No kids, No regrets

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This year, I learned something that somehow I feel I always instinctively knew: I can’t have children.

I wish I could say it was a complete shock, and while mildly disappointing at the time, it definitely struck me that deep down that I knew this was possibility.  I’m not sure why. 

For some reason after five years of marriage and an ongoing mutual agreeance that we weren’t in the right place for kids, the tides suddenly turned.  Over multiple glasses of wine on New Years, the mister and I started talking about it.  Everyone we knew were having children, even those who said they weren’t interested or seemed like they weren’t.  Why weren’t we, we mused?  We had reached great points in our careers, owned a home, were comfortable and had a solid happy relationship.  We could give a child everything they needed.  We owed it to the world to procreate. We would also be super awesome parents, of course.

So we commenced, and assumed it would just happen.  It didn’t.  

We sought medical intervention after awhile, frustrated by our lack of ability to do something so basic; something we’d seen friends and family accomplish easily or even accidentally.  It seemed so easy, until it wasn’t.  We were upset.  Briefly. I’ve never been cool with failure, no matter what the circumstance.

In the middle of all this I’ve dealt with the standard frustrating quips:

“When are you guys having kids? You’ve been married long enough.”

“You won’t know true happiness until you’ve experienced the love a child brings into your lives”

“You don’t have kids? Why? Do you not like children?”

“I guess it’s just easier to work and have lots of money and free time.”

“I envy you guys, having the freedom you do.  Honestly though, I wouldn’t trade places with you for anything.”

“Who’s going to get all your money when you die? Who will look after you when you’re old?”

Oh. My. God.  It’s baffling to me that people who supposedly care about us could throw such passive aggressive (well meaning?) barbs.


I had to get real with myself on some points though: I’ve never really been maternal.  I’ve never looked at babies or children and felt that deep yearning in my loins to spew forth life from them.  I didn’t dream of a future as a mother.  What I truly valued was a great life partner, and some sense of fulfillment and gratification from life; I just wasn’t one hundred percent convinced kids would provide that.  I figured when the time was right I’d feel that biological clock tick that would spurn me on to this point in my life that everyone assured me was coming.  At best I felt a tiny pang and ran with it, clutching to that small moment and hoping it was enough. Then we learned it wasn’t to be and the feeling died.  Completely.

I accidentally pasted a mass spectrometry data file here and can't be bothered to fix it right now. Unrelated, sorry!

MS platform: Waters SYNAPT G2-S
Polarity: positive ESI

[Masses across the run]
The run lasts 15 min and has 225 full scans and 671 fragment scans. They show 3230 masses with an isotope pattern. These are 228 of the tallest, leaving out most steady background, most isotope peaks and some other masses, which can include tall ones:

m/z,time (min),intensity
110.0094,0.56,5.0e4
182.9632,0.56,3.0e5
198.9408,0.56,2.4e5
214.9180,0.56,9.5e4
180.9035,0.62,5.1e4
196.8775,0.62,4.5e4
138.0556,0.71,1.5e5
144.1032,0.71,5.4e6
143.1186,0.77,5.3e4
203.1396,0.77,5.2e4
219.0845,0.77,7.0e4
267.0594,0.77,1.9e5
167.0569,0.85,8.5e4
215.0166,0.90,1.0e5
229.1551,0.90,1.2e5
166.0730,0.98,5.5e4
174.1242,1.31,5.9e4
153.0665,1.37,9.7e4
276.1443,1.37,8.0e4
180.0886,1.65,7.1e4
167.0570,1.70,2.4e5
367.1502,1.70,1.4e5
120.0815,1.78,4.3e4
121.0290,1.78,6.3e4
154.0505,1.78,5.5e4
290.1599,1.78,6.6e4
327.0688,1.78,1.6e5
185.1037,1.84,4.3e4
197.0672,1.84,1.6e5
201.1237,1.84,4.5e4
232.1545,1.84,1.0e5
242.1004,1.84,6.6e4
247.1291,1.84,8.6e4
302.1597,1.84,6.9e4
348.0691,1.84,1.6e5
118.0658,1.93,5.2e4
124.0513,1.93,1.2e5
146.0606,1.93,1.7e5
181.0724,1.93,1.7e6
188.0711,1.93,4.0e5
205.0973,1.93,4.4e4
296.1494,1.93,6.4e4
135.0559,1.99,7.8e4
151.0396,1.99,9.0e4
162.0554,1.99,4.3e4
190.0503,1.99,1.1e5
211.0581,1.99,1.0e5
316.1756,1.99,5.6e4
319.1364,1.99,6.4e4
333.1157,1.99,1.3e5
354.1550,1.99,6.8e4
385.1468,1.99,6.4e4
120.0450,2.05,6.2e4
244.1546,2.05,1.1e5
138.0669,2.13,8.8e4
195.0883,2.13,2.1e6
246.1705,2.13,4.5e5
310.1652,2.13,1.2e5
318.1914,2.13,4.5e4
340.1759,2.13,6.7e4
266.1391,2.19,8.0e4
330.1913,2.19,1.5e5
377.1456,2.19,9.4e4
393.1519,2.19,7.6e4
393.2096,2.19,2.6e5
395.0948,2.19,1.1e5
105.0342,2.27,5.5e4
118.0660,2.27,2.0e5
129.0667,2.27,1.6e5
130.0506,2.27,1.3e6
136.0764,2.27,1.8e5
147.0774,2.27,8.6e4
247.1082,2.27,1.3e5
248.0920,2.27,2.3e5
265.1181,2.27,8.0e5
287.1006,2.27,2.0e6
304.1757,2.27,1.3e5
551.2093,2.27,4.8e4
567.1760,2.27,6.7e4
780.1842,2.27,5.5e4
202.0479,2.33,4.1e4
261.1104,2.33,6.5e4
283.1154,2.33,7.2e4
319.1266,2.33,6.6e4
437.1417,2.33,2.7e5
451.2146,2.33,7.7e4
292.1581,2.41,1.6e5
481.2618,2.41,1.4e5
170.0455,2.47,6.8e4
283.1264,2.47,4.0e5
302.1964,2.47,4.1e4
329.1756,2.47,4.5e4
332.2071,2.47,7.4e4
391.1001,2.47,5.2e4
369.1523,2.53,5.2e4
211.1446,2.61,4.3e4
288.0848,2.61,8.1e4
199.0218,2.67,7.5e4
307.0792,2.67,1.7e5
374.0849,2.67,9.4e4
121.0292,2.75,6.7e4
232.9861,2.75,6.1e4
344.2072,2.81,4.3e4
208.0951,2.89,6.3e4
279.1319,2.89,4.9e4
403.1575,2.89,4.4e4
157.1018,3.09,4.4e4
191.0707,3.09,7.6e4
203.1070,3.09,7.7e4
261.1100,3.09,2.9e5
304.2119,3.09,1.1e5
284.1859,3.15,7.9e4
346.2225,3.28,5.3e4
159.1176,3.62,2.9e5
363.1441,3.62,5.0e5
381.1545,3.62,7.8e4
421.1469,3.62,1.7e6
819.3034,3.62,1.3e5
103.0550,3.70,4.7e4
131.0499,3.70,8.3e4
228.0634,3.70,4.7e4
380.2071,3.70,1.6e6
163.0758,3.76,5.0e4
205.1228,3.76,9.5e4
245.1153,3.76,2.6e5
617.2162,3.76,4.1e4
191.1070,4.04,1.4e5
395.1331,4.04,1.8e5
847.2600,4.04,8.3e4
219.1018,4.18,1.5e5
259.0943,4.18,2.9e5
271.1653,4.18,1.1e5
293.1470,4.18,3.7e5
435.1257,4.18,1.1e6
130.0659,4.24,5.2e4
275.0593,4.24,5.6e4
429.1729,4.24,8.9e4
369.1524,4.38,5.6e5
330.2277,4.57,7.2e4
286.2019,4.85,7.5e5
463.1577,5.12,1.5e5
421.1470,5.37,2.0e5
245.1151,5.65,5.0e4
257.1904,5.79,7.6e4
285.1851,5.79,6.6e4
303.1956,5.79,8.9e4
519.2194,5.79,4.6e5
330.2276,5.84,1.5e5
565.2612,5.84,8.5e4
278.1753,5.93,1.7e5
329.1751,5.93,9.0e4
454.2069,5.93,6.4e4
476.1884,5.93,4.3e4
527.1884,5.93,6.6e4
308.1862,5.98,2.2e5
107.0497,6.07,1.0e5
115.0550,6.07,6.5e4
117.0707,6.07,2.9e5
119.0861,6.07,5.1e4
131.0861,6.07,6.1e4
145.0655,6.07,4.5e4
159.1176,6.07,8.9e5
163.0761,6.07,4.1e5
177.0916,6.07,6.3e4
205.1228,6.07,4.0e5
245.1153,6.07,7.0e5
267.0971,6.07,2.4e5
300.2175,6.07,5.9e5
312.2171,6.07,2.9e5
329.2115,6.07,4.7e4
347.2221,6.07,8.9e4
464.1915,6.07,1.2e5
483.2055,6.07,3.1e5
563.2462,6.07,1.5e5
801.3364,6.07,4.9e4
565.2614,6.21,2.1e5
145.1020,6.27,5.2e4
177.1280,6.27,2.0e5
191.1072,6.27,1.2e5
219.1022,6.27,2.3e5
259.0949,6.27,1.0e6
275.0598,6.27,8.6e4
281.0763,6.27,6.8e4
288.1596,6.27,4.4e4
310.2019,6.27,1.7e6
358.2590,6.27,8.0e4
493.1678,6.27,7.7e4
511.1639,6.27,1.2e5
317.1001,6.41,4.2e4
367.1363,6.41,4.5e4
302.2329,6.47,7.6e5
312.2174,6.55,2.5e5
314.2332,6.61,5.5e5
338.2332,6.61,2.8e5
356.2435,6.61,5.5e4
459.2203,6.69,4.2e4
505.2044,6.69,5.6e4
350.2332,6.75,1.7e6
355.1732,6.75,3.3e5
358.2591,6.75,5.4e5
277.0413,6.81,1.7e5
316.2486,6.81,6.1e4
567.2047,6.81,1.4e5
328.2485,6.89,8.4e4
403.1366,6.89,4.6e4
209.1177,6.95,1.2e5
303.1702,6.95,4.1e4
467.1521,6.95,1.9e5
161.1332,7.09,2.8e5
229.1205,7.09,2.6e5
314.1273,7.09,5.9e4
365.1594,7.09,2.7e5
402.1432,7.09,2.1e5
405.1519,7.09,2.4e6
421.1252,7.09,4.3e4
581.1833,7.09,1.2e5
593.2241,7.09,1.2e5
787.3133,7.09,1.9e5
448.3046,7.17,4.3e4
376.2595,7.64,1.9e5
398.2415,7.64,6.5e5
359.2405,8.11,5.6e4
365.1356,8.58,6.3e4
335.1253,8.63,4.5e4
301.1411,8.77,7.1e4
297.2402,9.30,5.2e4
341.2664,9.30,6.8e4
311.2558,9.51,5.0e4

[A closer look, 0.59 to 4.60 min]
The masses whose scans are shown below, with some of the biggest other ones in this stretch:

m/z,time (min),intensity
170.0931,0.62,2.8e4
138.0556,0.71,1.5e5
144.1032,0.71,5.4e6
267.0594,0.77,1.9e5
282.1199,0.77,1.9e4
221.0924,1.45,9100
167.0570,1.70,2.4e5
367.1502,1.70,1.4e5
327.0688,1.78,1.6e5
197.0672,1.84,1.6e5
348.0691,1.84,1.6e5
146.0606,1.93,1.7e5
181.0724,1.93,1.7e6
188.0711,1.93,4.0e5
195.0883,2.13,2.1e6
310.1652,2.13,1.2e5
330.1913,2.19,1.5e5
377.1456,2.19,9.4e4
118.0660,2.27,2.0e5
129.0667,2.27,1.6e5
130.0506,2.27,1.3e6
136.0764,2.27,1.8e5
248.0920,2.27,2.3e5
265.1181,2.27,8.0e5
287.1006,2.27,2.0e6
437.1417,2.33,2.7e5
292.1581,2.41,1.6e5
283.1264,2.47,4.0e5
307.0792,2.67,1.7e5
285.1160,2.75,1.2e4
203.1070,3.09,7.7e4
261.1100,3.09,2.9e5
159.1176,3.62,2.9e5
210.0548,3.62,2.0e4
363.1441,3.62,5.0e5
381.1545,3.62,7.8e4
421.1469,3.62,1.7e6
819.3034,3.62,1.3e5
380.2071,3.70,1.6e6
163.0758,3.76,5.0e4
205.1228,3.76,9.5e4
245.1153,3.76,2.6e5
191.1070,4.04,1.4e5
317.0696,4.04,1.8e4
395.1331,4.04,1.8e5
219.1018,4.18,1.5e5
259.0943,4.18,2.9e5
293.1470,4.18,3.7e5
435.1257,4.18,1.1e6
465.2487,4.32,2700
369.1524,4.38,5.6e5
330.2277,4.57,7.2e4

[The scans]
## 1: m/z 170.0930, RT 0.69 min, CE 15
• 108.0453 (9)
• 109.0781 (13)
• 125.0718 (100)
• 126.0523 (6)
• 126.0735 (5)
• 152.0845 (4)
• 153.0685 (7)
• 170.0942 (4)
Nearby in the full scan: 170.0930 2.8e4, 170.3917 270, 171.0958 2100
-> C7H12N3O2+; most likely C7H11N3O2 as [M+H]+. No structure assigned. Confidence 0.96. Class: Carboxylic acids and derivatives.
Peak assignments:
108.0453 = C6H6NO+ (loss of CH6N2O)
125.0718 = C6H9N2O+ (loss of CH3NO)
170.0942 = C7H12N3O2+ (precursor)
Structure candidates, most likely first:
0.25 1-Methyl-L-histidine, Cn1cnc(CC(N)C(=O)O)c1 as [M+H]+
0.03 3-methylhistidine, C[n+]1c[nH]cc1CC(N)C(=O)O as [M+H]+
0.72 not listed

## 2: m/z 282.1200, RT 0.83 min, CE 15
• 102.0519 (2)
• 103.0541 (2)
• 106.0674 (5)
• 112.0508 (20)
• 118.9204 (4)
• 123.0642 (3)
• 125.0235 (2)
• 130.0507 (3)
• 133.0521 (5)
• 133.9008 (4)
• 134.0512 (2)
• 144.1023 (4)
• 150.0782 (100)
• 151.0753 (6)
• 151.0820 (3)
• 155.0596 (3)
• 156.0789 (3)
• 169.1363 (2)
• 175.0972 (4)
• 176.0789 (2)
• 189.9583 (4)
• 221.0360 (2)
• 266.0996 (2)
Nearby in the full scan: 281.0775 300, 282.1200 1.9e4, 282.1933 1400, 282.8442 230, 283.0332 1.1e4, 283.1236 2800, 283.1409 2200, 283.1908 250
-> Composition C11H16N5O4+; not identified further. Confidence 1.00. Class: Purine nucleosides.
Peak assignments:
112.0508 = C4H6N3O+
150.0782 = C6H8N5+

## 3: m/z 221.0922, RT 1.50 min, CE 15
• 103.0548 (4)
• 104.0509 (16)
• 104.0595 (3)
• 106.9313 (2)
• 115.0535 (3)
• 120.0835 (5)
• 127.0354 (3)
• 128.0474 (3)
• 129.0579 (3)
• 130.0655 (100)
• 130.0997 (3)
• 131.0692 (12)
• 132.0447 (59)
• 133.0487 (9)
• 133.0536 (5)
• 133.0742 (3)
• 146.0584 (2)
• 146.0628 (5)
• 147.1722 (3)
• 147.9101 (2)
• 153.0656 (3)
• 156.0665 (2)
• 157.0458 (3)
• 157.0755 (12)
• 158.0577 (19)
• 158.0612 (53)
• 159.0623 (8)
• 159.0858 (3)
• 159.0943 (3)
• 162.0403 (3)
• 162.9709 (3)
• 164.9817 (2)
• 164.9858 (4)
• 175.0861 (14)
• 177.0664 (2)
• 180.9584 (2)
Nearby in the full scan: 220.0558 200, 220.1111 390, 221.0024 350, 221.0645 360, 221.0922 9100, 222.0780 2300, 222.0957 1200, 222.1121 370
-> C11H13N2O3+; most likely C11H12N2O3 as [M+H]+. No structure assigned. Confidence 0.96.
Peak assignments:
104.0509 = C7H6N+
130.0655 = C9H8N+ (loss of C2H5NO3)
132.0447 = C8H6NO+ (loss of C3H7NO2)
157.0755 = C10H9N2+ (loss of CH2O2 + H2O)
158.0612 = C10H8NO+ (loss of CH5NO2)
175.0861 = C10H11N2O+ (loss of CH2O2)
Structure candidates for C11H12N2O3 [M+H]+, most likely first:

Perhaps it was a blessing.  We were offered the option to try IVF (results not guaranteed) for a price that gave us pause. We were told by multiple people it was ‘completely worth it’.  However we both hesitated, seriously.  Not necessarily because of the money, it just sort of felt like “why are we forcing something that isn’t supposed to be?” It felt, well….wrong.  We both agreed wholeheartedly this wasn’t what we wanted.  

Surprisingly, I realized I was completely at peace with it. I may even be, dare I say it, relieved? It made me question my reasons for pursuing it in the first place. Were they altruistic or selfish? Was I bowing to the pressure put on me by a societal assumption that a childless woman is selfish, empty, broken, or just not a ‘real woman’? 


Here’s what I KNOW: I love my life.  I am happy and fulfilled, I have a great partner; all the things I desired.  I travel. I volunteer. I love my job and have great friends.  I never felt like anything was missing in my life and I still don’t even after being told I can’t procreate.

All those questions people put to me and still continue to? Still there, still rude.  It’s easier to just tell them now that I CAN’T have kids, and honestly I secretly enjoy watching them cringe with the realization that their inquiry was potentially insensitive.  That’ll teach you, I think.  I hope it makes you as uncomfortable as your unsolicited questions and opinions about my reproductive abilities and choices have made me.

I am not missing anything by being childless. You can’t miss something you never had.  I do count the blessings in my life every day, and there are so so many. I love my nieces and nephews, I genuinely enjoy time spent with my friend’s kids.  I am happy they’re happy, but I am happy too believe it or not.

Oh, and don’t ask me who will care for me when I’m old: it will be the same nursing home your kids put you in.  You’ll whine how they don’t visit enough, and that will likely hurt more because you expected to be ‘taken care of’, where I’ll have no such expectation.

My money will go to charity, which thrills me more than providing a legacy to people profiting from my years of hard work (at a job I love) simply because we share DNA. I’m going to help people that will really need and appreciate it.